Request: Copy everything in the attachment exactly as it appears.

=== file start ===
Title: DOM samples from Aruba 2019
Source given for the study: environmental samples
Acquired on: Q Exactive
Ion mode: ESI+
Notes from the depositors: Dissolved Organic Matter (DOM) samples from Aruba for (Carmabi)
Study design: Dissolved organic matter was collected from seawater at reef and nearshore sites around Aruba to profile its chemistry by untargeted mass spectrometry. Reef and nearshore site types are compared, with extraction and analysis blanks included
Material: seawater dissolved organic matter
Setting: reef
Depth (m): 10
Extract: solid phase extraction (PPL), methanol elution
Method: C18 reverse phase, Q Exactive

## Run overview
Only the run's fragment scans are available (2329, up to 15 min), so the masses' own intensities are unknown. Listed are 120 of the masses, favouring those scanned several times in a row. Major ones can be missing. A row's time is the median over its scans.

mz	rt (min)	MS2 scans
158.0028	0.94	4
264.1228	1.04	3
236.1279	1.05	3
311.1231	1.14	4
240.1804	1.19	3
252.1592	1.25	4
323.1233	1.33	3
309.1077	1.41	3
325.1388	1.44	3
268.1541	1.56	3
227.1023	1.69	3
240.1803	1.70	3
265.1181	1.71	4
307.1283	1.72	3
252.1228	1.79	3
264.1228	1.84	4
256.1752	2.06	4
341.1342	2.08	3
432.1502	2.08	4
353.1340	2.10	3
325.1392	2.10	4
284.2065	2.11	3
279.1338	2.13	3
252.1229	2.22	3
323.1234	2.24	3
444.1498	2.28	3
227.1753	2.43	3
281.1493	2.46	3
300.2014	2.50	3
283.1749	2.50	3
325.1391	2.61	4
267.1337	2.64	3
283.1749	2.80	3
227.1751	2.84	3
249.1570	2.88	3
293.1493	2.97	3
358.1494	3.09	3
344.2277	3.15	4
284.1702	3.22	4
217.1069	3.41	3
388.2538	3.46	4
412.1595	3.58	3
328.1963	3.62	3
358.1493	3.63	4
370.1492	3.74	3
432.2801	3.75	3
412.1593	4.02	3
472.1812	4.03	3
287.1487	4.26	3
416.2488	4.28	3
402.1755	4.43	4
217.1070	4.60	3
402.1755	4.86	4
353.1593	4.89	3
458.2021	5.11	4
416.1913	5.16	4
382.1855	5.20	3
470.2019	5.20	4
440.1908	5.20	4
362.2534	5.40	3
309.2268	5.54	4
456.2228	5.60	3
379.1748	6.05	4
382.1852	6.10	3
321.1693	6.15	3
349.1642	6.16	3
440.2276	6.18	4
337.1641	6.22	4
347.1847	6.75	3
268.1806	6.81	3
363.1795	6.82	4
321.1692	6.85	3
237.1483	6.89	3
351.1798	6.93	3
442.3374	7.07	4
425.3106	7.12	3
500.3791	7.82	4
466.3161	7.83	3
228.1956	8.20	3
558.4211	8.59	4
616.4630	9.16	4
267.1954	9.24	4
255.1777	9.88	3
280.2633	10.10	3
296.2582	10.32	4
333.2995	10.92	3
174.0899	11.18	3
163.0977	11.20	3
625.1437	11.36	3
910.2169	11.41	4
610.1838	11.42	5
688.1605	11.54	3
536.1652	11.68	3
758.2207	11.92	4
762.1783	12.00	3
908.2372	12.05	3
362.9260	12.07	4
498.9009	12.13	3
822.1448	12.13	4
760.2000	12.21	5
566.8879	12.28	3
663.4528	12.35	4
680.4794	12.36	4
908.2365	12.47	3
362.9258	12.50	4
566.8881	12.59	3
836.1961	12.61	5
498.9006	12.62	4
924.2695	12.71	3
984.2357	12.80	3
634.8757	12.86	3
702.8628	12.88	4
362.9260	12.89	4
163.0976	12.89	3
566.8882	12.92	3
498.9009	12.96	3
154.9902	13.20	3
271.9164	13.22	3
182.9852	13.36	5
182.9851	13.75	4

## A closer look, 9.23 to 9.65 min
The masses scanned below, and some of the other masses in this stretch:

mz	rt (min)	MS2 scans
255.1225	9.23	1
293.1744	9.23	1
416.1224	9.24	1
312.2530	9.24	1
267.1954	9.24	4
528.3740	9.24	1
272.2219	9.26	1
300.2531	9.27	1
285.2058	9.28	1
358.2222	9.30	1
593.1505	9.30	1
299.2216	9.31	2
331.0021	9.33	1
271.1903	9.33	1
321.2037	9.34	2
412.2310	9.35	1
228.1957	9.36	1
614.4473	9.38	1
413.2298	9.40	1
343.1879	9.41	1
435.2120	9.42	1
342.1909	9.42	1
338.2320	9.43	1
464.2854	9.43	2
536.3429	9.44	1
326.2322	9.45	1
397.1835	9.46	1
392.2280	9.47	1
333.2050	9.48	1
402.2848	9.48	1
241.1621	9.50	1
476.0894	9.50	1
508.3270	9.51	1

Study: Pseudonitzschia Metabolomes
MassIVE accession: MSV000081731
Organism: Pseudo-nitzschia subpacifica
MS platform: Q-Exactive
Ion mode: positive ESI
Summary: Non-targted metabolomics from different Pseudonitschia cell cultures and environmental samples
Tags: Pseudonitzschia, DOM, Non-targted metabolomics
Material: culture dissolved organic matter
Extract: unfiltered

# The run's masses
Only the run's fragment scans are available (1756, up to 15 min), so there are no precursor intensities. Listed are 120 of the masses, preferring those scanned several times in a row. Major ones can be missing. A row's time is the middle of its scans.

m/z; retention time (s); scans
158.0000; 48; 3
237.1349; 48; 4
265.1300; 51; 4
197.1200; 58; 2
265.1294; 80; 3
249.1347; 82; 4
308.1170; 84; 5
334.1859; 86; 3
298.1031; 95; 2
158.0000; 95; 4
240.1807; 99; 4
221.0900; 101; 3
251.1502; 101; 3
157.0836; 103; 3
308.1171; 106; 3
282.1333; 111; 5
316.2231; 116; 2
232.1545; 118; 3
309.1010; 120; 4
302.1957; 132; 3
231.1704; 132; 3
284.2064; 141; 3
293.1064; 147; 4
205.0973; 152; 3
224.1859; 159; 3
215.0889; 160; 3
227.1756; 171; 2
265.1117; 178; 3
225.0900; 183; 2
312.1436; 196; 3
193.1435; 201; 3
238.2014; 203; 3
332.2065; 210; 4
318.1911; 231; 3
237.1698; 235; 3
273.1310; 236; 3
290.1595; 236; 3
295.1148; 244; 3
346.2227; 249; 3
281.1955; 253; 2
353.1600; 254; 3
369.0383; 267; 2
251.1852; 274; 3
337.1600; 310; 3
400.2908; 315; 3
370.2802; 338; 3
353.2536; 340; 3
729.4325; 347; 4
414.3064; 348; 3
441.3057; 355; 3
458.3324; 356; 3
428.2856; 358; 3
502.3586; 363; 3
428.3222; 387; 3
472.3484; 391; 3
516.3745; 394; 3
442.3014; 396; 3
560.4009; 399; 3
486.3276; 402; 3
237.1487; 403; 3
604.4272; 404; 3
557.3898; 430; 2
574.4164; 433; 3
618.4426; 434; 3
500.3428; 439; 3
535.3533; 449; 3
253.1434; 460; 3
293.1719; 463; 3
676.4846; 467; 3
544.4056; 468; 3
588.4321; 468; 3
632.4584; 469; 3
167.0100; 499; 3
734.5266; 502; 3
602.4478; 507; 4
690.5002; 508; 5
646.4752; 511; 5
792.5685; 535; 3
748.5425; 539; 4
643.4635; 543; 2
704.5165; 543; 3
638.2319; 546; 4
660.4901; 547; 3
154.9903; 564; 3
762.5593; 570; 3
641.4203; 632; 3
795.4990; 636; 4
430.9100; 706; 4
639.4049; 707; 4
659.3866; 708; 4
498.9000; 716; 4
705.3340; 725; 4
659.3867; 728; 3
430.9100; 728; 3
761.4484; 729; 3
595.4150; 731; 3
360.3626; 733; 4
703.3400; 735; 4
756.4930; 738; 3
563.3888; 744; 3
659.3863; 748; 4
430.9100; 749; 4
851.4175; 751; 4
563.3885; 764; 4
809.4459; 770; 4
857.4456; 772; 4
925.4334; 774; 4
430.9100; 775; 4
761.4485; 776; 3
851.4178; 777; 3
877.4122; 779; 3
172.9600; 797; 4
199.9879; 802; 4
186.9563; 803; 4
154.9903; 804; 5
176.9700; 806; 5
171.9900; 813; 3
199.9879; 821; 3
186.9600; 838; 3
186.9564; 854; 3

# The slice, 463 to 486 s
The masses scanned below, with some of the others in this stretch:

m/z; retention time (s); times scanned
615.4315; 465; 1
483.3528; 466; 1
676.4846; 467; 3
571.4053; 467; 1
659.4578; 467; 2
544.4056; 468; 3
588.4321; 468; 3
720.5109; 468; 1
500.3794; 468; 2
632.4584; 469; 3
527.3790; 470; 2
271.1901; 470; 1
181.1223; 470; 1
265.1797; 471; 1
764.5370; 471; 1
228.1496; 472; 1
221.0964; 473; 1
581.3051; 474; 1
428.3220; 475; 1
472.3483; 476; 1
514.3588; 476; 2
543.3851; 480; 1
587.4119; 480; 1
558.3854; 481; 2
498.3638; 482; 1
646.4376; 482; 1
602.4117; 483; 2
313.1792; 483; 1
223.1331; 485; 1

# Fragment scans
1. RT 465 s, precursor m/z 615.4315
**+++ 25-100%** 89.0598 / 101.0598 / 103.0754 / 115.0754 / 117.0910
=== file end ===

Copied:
Title: DOM samples from Aruba 2019
Source given for the study: environmental samples
Acquired on: Q Exactive
Ion mode: ESI+
Notes from the depositors: Dissolved Organic Matter (DOM) samples from Aruba for (Carmabi)
Study design: Dissolved organic matter was collected from seawater at reef and nearshore sites around Aruba to profile its chemistry by untargeted mass spectrometry. Reef and nearshore site types are compared, with extraction and analysis blanks included
Material: seawater dissolved organic matter
Setting: reef
Depth (m): 10
Extract: solid phase extraction (PPL), methanol elution
Method: C18 reverse phase, Q Exactive

## Run overview
Only the run's fragment scans are available (2329, up to 15 min), so the masses' own intensities are unknown. Listed are 120 of the masses, favouring those scanned several times in a row. Major ones can be missing. A row's time is the median over its scans.

mz	rt (min)	MS2 scans
158.0028	0.94	4
264.1228	1.04	3
236.1279	1.05	3
311.1231	1.14	4
240.1804	1.19	3
252.1592	1.25	4
323.1233	1.33	3
309.1077	1.41	3
325.1388	1.44	3
268.1541	1.56	3
227.1023	1.69	3
240.1803	1.70	3
265.1181	1.71	4
307.1283	1.72	3
252.1228	1.79	3
264.1228	1.84	4
256.1752	2.06	4
341.1342	2.08	3
432.1502	2.08	4
353.1340	2.10	3
325.1392	2.10	4
284.2065	2.11	3
279.1338	2.13	3
252.1229	2.22	3
323.1234	2.24	3
444.1498	2.28	3
227.1753	2.43	3
281.1493	2.46	3
300.2014	2.50	3
283.1749	2.50	3
325.1391	2.61	4
267.1337	2.64	3
283.1749	2.80	3
227.1751	2.84	3
249.1570	2.88	3
293.1493	2.97	3
358.1494	3.09	3
344.2277	3.15	4
284.1702	3.22	4
217.1069	3.41	3
388.2538	3.46	4
412.1595	3.58	3
328.1963	3.62	3
358.1493	3.63	4
370.1492	3.74	3
432.2801	3.75	3
412.1593	4.02	3
472.1812	4.03	3
287.1487	4.26	3
416.2488	4.28	3
402.1755	4.43	4
217.1070	4.60	3
402.1755	4.86	4
353.1593	4.89	3
458.2021	5.11	4
416.1913	5.16	4
382.1855	5.20	3
470.2019	5.20	4
440.1908	5.20	4
362.2534	5.40	3
309.2268	5.54	4
456.2228	5.60	3
379.1748	6.05	4
382.1852	6.10	3
321.1693	6.15	3
349.1642	6.16	3
440.2276	6.18	4
337.1641	6.22	4
347.1847	6.75	3
268.1806	6.81	3
363.1795	6.82	4
321.1692	6.85	3
237.1483	6.89	3
351.1798	6.93	3
442.3374	7.07	4
425.3106	7.12	3
500.3791	7.82	4
466.3161	7.83	3
228.1956	8.20	3
558.4211	8.59	4
616.4630	9.16	4
267.1954	9.24	4
255.1777	9.88	3
280.2633	10.10	3
296.2582	10.32	4
333.2995	10.92	3
174.0899	11.18	3
163.0977	11.20	3
625.1437	11.36	3
910.2169	11.41	4
610.1838	11.42	5
688.1605	11.54	3
536.1652	11.68	3
758.2207	11.92	4
762.1783	12.00	3
908.2372	12.05	3
362.9260	12.07	4
498.9009	12.13	3
822.1448	12.13	4
760.2000	12.21	5
566.8879	12.28	3
663.4528	12.35	4
680.4794	12.36	4
908.2365	12.47	3
362.9258	12.50	4
566.8881	12.59	3
836.1961	12.61	5
498.9006	12.62	4
924.2695	12.71	3
984.2357	12.80	3
634.8757	12.86	3
702.8628	12.88	4
362.9260	12.89	4
163.0976	12.89	3
566.8882	12.92	3
498.9009	12.96	3
154.9902	13.20	3
271.9164	13.22	3
182.9852	13.36	5
182.9851	13.75	4

## A closer look, 9.23 to 9.65 min
The masses scanned below, and some of the other masses in this stretch:

mz	rt (min)	MS2 scans
255.1225	9.23	1
293.1744	9.23	1
416.1224	9.24	1
312.2530	9.24	1
267.1954	9.24	4
528.3740	9.24	1
272.2219	9.26	1
300.2531	9.27	1
285.2058	9.28	1
358.2222	9.30	1
593.1505	9.30	1
299.2216	9.31	2
331.0021	9.33	1
271.1903	9.33	1
321.2037	9.34	2
412.2310	9.35	1
228.1957	9.36	1
614.4473	9.38	1
413.2298	9.40	1
343.1879	9.41	1
435.2120	9.42	1
342.1909	9.42	1
338.2320	9.43	1
464.2854	9.43	2
536.3429	9.44	1
326.2322	9.45	1
397.1835	9.46	1
392.2280	9.47	1
333.2050	9.48	1
402.2848	9.48	1
241.1621	9.50	1
476.0894	9.50	1
508.3270	9.51	1

Study: Pseudonitzschia Metabolomes
MassIVE accession: MSV000081731
Organism: Pseudo-nitzschia subpacifica
MS platform: Q-Exactive
Ion mode: positive ESI
Summary: Non-targted metabolomics from different Pseudonitschia cell cultures and environmental samples
Tags: Pseudonitzschia, DOM, Non-targted metabolomics
Material: culture dissolved organic matter
Extract: unfiltered

# The run's masses
Only the run's fragment scans are available (1756, up to 15 min), so there are no precursor intensities. Listed are 120 of the masses, preferring those scanned several times in a row. Major ones can be missing. A row's time is the middle of its scans.

m/z; retention time (s); scans
158.0000; 48; 3
237.1349; 48; 4
265.1300; 51; 4
197.1200; 58; 2
265.1294; 80; 3
249.1347; 82; 4
308.1170; 84; 5
334.1859; 86; 3
298.1031; 95; 2
158.0000; 95; 4
240.1807; 99; 4
221.0900; 101; 3
251.1502; 101; 3
157.0836; 103; 3
308.1171; 106; 3
282.1333; 111; 5
316.2231; 116; 2
232.1545; 118; 3
309.1010; 120; 4
302.1957; 132; 3
231.1704; 132; 3
284.2064; 141; 3
293.1064; 147; 4
205.0973; 152; 3
224.1859; 159; 3
215.0889; 160; 3
227.1756; 171; 2
265.1117; 178; 3
225.0900; 183; 2
312.1436; 196; 3
193.1435; 201; 3
238.2014; 203; 3
332.2065; 210; 4
318.1911; 231; 3
237.1698; 235; 3
273.1310; 236; 3
290.1595; 236; 3
295.1148; 244; 3
346.2227; 249; 3
281.1955; 253; 2
353.1600; 254; 3
369.0383; 267; 2
251.1852; 274; 3
337.1600; 310; 3
400.2908; 315; 3
370.2802; 338; 3
353.2536; 340; 3
729.4325; 347; 4
414.3064; 348; 3
441.3057; 355; 3
458.3324; 356; 3
428.2856; 358; 3
502.3586; 363; 3
428.3222; 387; 3
472.3484; 391; 3
516.3745; 394; 3
442.3014; 396; 3
560.4009; 399; 3
486.3276; 402; 3
237.1487; 403; 3
604.4272; 404; 3
557.3898; 430; 2
574.4164; 433; 3
618.4426; 434; 3
500.3428; 439; 3
535.3533; 449; 3
253.1434; 460; 3
293.1719; 463; 3
676.4846; 467; 3
544.4056; 468; 3
588.4321; 468; 3
632.4584; 469; 3
167.0100; 499; 3
734.5266; 502; 3
602.4478; 507; 4
690.5002; 508; 5
646.4752; 511; 5
792.5685; 535; 3
748.5425; 539; 4
643.4635; 543; 2
704.5165; 543; 3
638.2319; 546; 4
660.4901; 547; 3
154.9903; 564; 3
762.5593; 570; 3
641.4203; 632; 3
795.4990; 636; 4
430.9100; 706; 4
639.4049; 707; 4
659.3866; 708; 4
498.9000; 716; 4
705.3340; 725; 4
659.3867; 728; 3
430.9100; 728; 3
761.4484; 729; 3
595.4150; 731; 3
360.3626; 733; 4
703.3400; 735; 4
756.4930; 738; 3
563.3888; 744; 3
659.3863; 748; 4
430.9100; 749; 4
851.4175; 751; 4
563.3885; 764; 4
809.4459; 770; 4
857.4456; 772; 4
925.4334; 774; 4
430.9100; 775; 4
761.4485; 776; 3
851.4178; 777; 3
877.4122; 779; 3
172.9600; 797; 4
199.9879; 802; 4
186.9563; 803; 4
154.9903; 804; 5
176.9700; 806; 5
171.9900; 813; 3
199.9879; 821; 3
186.9600; 838; 3
186.9564; 854; 3

# The slice, 463 to 486 s
The masses scanned below, with some of the others in this stretch:

m/z; retention time (s); times scanned
615.4315; 465; 1
483.3528; 466; 1
676.4846; 467; 3
571.4053; 467; 1
659.4578; 467; 2
544.4056; 468; 3
588.4321; 468; 3
720.5109; 468; 1
500.3794; 468; 2
632.4584; 469; 3
527.3790; 470; 2
271.1901; 470; 1
181.1223; 470; 1
265.1797; 471; 1
764.5370; 471; 1
228.1496; 472; 1
221.0964; 473; 1
581.3051; 474; 1
428.3220; 475; 1
472.3483; 476; 1
514.3588; 476; 2
543.3851; 480; 1
587.4119; 480; 1
558.3854; 481; 2
498.3638; 482; 1
646.4376; 482; 1
602.4117; 483; 2
313.1792; 483; 1
223.1331; 485; 1

# Fragment scans
1. RT 465 s, precursor m/z 615.4315
**+++ 25-100%** 89.0598 / 101.0598 / 103.0754 / 115.0754 / 117.0910